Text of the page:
You probably don't need research to tell you that people are feeling more and more overwhelmed and overscheduled, but if anecdotal evidence isn't enough to make this clear, studies do exist. Americans tell pollsters they struggle to find work-life balance and generally feel like they spend their days on a slightly too fast treadmill scurrying to catch up.

But no worries--this problem has an obvious solution, right? All we need is better time management--get more done, choose and batch tasks more wisely, keep tabs on our to-do list more carefully, etc.

That seems reasonable but it's totally wrong, according to a fascinating article by business psychologist Tony Crabbe that appeared on Quartz recently. The in-depth piece looks at the history of the relationship between work and time (hint: we weren't always so clock obsessed) and goes on to argue that, as we've misdiagnosed what ails us, the prescribed treatment--time management--is actually making our problems worse.

"Time management, we believe, is the solution to our busyness: if we could organize our time better, we'd be less overwhelmed, happier, and more effective. We are completely wrong on all three counts, and it's damaging our lives and our careers," Crabbe writes.

Lopping off Hydra heads

How does that work? "Research does show that if you increase people's time awareness--by placing a big clock in front of them, for example--they do more stuff," Crabbe explains. Which sounds like just what the doctor ordered, but there's a fatal flaw to this thinking, he points out.

"In our infinite world, we will never be able to get on top of everything, ever again; there is just too much to do. In Greek mythology, when you cut off one of Hydra's heads, two would grow back. Like with the Hydra, when we complete more tasks, all that happens is more appear to take their place--send more emails, get more replies. In essence, if we do more as a result of better managing our time, we don't get it all done--we just become busier," Crabbe argues.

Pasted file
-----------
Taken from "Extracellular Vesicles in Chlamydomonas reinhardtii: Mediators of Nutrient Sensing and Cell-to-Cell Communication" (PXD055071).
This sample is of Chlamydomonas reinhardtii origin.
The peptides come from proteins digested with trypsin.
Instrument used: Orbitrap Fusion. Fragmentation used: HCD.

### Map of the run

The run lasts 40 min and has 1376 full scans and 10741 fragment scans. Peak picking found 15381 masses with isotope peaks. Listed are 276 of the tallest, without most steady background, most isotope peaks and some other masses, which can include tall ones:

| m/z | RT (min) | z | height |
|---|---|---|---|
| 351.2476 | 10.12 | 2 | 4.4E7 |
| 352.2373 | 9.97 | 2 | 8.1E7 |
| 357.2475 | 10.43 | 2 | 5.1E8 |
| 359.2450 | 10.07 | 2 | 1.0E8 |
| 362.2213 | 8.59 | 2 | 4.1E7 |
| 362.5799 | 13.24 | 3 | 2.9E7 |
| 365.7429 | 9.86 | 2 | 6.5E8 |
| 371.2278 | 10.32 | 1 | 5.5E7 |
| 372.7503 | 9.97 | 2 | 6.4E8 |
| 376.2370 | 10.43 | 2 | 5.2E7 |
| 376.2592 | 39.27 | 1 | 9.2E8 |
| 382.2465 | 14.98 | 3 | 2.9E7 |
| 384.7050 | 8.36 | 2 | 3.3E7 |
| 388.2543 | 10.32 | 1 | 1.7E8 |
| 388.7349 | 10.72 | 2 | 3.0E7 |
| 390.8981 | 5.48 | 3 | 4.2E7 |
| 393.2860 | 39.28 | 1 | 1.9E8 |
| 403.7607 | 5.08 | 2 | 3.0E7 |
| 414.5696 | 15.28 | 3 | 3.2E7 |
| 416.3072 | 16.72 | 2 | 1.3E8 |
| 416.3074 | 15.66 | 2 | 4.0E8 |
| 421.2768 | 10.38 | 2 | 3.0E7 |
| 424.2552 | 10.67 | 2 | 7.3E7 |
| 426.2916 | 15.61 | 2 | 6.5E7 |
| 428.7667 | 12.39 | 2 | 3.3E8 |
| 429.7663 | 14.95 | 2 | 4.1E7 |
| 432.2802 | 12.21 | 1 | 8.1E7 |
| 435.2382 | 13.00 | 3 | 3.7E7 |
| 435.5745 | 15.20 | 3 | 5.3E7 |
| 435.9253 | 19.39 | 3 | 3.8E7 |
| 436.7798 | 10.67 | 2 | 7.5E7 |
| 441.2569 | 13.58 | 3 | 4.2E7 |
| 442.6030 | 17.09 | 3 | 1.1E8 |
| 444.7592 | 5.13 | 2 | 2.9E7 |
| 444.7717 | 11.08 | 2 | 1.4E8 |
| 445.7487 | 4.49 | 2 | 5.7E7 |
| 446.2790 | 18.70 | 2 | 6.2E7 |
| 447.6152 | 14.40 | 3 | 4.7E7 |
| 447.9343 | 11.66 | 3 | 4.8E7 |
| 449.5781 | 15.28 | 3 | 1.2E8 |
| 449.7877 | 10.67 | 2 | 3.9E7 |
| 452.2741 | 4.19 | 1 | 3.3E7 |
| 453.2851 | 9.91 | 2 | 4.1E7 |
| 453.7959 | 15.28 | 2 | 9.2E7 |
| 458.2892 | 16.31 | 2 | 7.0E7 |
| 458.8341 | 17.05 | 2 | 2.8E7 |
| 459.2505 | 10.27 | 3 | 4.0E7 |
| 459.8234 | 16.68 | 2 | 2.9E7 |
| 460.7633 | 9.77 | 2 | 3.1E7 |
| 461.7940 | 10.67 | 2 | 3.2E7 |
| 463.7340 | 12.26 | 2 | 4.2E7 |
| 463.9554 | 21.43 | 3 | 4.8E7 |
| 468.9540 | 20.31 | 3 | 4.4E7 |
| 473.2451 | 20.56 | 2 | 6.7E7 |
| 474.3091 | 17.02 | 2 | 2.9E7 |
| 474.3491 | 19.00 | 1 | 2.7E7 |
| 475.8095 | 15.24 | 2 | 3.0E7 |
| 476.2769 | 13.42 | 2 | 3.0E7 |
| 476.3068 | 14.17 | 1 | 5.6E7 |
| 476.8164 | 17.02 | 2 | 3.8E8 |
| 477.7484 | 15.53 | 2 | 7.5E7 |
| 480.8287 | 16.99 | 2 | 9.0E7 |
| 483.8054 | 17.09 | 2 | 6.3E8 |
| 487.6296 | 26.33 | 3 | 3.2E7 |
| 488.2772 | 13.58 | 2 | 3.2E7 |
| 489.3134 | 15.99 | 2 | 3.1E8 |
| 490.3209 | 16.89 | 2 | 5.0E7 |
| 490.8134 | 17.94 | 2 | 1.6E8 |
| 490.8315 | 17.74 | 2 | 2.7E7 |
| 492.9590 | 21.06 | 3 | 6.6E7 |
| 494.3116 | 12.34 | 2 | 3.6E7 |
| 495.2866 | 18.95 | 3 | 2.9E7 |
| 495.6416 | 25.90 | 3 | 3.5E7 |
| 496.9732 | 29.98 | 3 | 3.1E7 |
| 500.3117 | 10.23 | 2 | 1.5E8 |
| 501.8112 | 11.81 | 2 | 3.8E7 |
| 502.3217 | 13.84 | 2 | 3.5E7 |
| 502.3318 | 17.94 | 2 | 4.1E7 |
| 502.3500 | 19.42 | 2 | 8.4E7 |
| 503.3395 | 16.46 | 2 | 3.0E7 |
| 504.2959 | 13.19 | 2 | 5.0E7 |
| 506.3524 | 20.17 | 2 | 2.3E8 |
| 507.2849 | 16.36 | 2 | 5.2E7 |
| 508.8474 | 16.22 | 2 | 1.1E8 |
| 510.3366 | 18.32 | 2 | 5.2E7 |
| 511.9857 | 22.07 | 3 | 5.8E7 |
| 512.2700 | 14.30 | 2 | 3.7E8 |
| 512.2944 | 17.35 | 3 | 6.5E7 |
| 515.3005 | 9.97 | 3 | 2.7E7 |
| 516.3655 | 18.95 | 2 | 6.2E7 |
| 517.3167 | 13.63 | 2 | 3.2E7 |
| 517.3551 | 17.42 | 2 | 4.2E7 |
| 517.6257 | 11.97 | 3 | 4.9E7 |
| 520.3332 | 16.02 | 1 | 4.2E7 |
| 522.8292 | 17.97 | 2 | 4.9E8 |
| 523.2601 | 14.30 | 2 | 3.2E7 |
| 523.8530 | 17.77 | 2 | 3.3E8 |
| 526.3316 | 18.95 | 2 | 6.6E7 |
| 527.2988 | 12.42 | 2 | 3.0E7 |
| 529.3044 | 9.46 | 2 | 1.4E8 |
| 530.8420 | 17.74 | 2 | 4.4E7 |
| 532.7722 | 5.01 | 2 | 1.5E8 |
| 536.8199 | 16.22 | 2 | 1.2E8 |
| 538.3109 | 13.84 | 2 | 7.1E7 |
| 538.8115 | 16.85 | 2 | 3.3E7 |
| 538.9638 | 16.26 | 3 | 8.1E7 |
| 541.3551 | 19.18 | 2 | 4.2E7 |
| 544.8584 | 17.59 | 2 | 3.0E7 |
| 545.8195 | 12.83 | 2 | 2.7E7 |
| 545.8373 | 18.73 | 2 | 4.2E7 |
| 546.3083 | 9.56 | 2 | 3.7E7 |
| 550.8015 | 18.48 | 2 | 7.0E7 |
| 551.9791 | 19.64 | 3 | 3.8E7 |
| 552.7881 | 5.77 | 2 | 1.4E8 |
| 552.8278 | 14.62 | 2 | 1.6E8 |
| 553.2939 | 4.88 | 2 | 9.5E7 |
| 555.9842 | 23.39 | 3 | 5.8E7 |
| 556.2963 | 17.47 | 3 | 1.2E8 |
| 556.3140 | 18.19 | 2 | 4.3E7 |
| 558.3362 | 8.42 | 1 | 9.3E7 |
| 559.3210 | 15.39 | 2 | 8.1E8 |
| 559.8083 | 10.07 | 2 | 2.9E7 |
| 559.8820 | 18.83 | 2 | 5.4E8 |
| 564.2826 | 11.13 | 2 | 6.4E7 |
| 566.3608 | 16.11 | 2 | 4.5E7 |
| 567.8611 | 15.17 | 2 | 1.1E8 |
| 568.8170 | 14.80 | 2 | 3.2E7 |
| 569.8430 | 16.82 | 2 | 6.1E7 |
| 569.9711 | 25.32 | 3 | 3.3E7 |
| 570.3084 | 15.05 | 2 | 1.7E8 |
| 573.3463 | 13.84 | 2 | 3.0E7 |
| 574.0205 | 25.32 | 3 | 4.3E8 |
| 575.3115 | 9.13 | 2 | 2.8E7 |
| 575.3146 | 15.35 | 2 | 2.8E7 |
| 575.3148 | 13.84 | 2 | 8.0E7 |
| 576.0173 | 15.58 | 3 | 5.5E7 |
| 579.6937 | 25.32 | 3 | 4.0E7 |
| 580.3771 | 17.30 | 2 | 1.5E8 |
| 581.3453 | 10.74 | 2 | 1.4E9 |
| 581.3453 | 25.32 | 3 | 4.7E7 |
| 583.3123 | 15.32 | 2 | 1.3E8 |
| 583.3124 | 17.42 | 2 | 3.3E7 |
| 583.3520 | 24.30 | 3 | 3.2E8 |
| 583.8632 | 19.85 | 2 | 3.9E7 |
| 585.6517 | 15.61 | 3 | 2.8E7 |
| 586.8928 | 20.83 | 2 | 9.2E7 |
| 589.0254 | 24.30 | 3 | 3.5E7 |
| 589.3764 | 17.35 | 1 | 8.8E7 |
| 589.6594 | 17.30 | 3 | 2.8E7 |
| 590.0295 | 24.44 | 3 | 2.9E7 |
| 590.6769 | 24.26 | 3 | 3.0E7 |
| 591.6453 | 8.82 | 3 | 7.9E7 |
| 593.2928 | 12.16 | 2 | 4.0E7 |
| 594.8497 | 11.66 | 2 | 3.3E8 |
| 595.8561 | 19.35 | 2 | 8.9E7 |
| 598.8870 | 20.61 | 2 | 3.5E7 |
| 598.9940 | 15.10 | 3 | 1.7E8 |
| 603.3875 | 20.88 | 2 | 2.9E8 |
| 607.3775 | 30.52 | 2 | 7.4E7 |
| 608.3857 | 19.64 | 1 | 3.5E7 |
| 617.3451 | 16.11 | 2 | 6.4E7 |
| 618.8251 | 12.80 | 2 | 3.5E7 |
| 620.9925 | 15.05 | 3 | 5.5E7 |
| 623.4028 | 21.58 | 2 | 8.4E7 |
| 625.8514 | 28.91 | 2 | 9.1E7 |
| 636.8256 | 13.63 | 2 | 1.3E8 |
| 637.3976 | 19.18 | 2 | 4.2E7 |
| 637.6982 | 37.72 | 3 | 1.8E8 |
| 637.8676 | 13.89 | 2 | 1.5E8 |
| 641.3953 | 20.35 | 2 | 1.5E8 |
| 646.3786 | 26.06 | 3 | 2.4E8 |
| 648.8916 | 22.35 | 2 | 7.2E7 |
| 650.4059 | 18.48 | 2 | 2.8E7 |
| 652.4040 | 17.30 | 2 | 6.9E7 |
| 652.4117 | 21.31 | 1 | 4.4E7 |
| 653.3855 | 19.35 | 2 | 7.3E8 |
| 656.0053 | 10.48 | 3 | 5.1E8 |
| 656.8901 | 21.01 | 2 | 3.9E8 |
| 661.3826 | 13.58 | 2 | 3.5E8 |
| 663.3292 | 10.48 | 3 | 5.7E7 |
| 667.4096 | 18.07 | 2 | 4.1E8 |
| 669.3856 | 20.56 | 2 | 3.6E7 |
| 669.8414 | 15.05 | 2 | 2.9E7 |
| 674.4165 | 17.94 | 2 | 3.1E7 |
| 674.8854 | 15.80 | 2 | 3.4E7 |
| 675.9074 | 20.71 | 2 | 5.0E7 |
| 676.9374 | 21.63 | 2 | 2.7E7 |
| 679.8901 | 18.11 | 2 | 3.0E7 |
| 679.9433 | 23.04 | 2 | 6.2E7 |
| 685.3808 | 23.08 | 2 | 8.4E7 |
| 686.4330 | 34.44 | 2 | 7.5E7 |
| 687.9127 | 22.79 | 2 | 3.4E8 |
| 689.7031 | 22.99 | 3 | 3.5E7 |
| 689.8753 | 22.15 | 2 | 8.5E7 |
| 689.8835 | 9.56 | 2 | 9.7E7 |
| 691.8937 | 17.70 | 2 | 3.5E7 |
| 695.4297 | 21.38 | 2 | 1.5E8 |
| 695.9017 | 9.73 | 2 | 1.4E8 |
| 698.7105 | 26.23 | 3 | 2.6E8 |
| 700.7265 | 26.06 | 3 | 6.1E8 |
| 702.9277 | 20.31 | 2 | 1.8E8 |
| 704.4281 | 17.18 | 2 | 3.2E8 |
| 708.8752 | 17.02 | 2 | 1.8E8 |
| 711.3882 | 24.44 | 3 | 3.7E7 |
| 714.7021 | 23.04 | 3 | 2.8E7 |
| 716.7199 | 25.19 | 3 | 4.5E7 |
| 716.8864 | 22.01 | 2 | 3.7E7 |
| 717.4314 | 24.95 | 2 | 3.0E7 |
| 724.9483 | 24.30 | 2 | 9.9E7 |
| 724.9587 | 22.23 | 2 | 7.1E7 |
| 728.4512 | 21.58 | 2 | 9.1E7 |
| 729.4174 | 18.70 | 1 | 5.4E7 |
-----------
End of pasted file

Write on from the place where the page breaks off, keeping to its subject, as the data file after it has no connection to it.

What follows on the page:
Time confetti

Time management has another weakness as well. In our efforts to be productivity ninjas, we tend to try and cram more and more tasks into smaller and smaller blocks of time, resulting in severely fractured attention and difficulty concentrating for any significant length of time.

"As we seek to maximize our time, we slice and dice it into ever-smaller increments. This leads to what Brigid Schulte calls time-confetti; however, the real impact isn't on our time, but on our attention. When we scatter our attention across a thousand micro-activities, we prevent ourselves from engaging deeply or thinking properly," Crabbe says. Good-bye life-altering conversations and a satisfying sense of flow; hello rat-race exhaustion and mental overload!

Time management, in other words, is making you crazy, and while it might help you tick off long lists of busy work, it's not helping you accomplish work that truly matters. If you want to achieve something of substance, it's time to give it up.

"In today's business environment, we don't need more repetitive, synchronized activity like we did in the Industrial Revolution. We need more thinking, more creativity, and more problem solving. A focus on time will undermine all of these. It will make you feel more overwhelmed and miserable too!" Crabbe concludes.

Are you ready to give up on time management?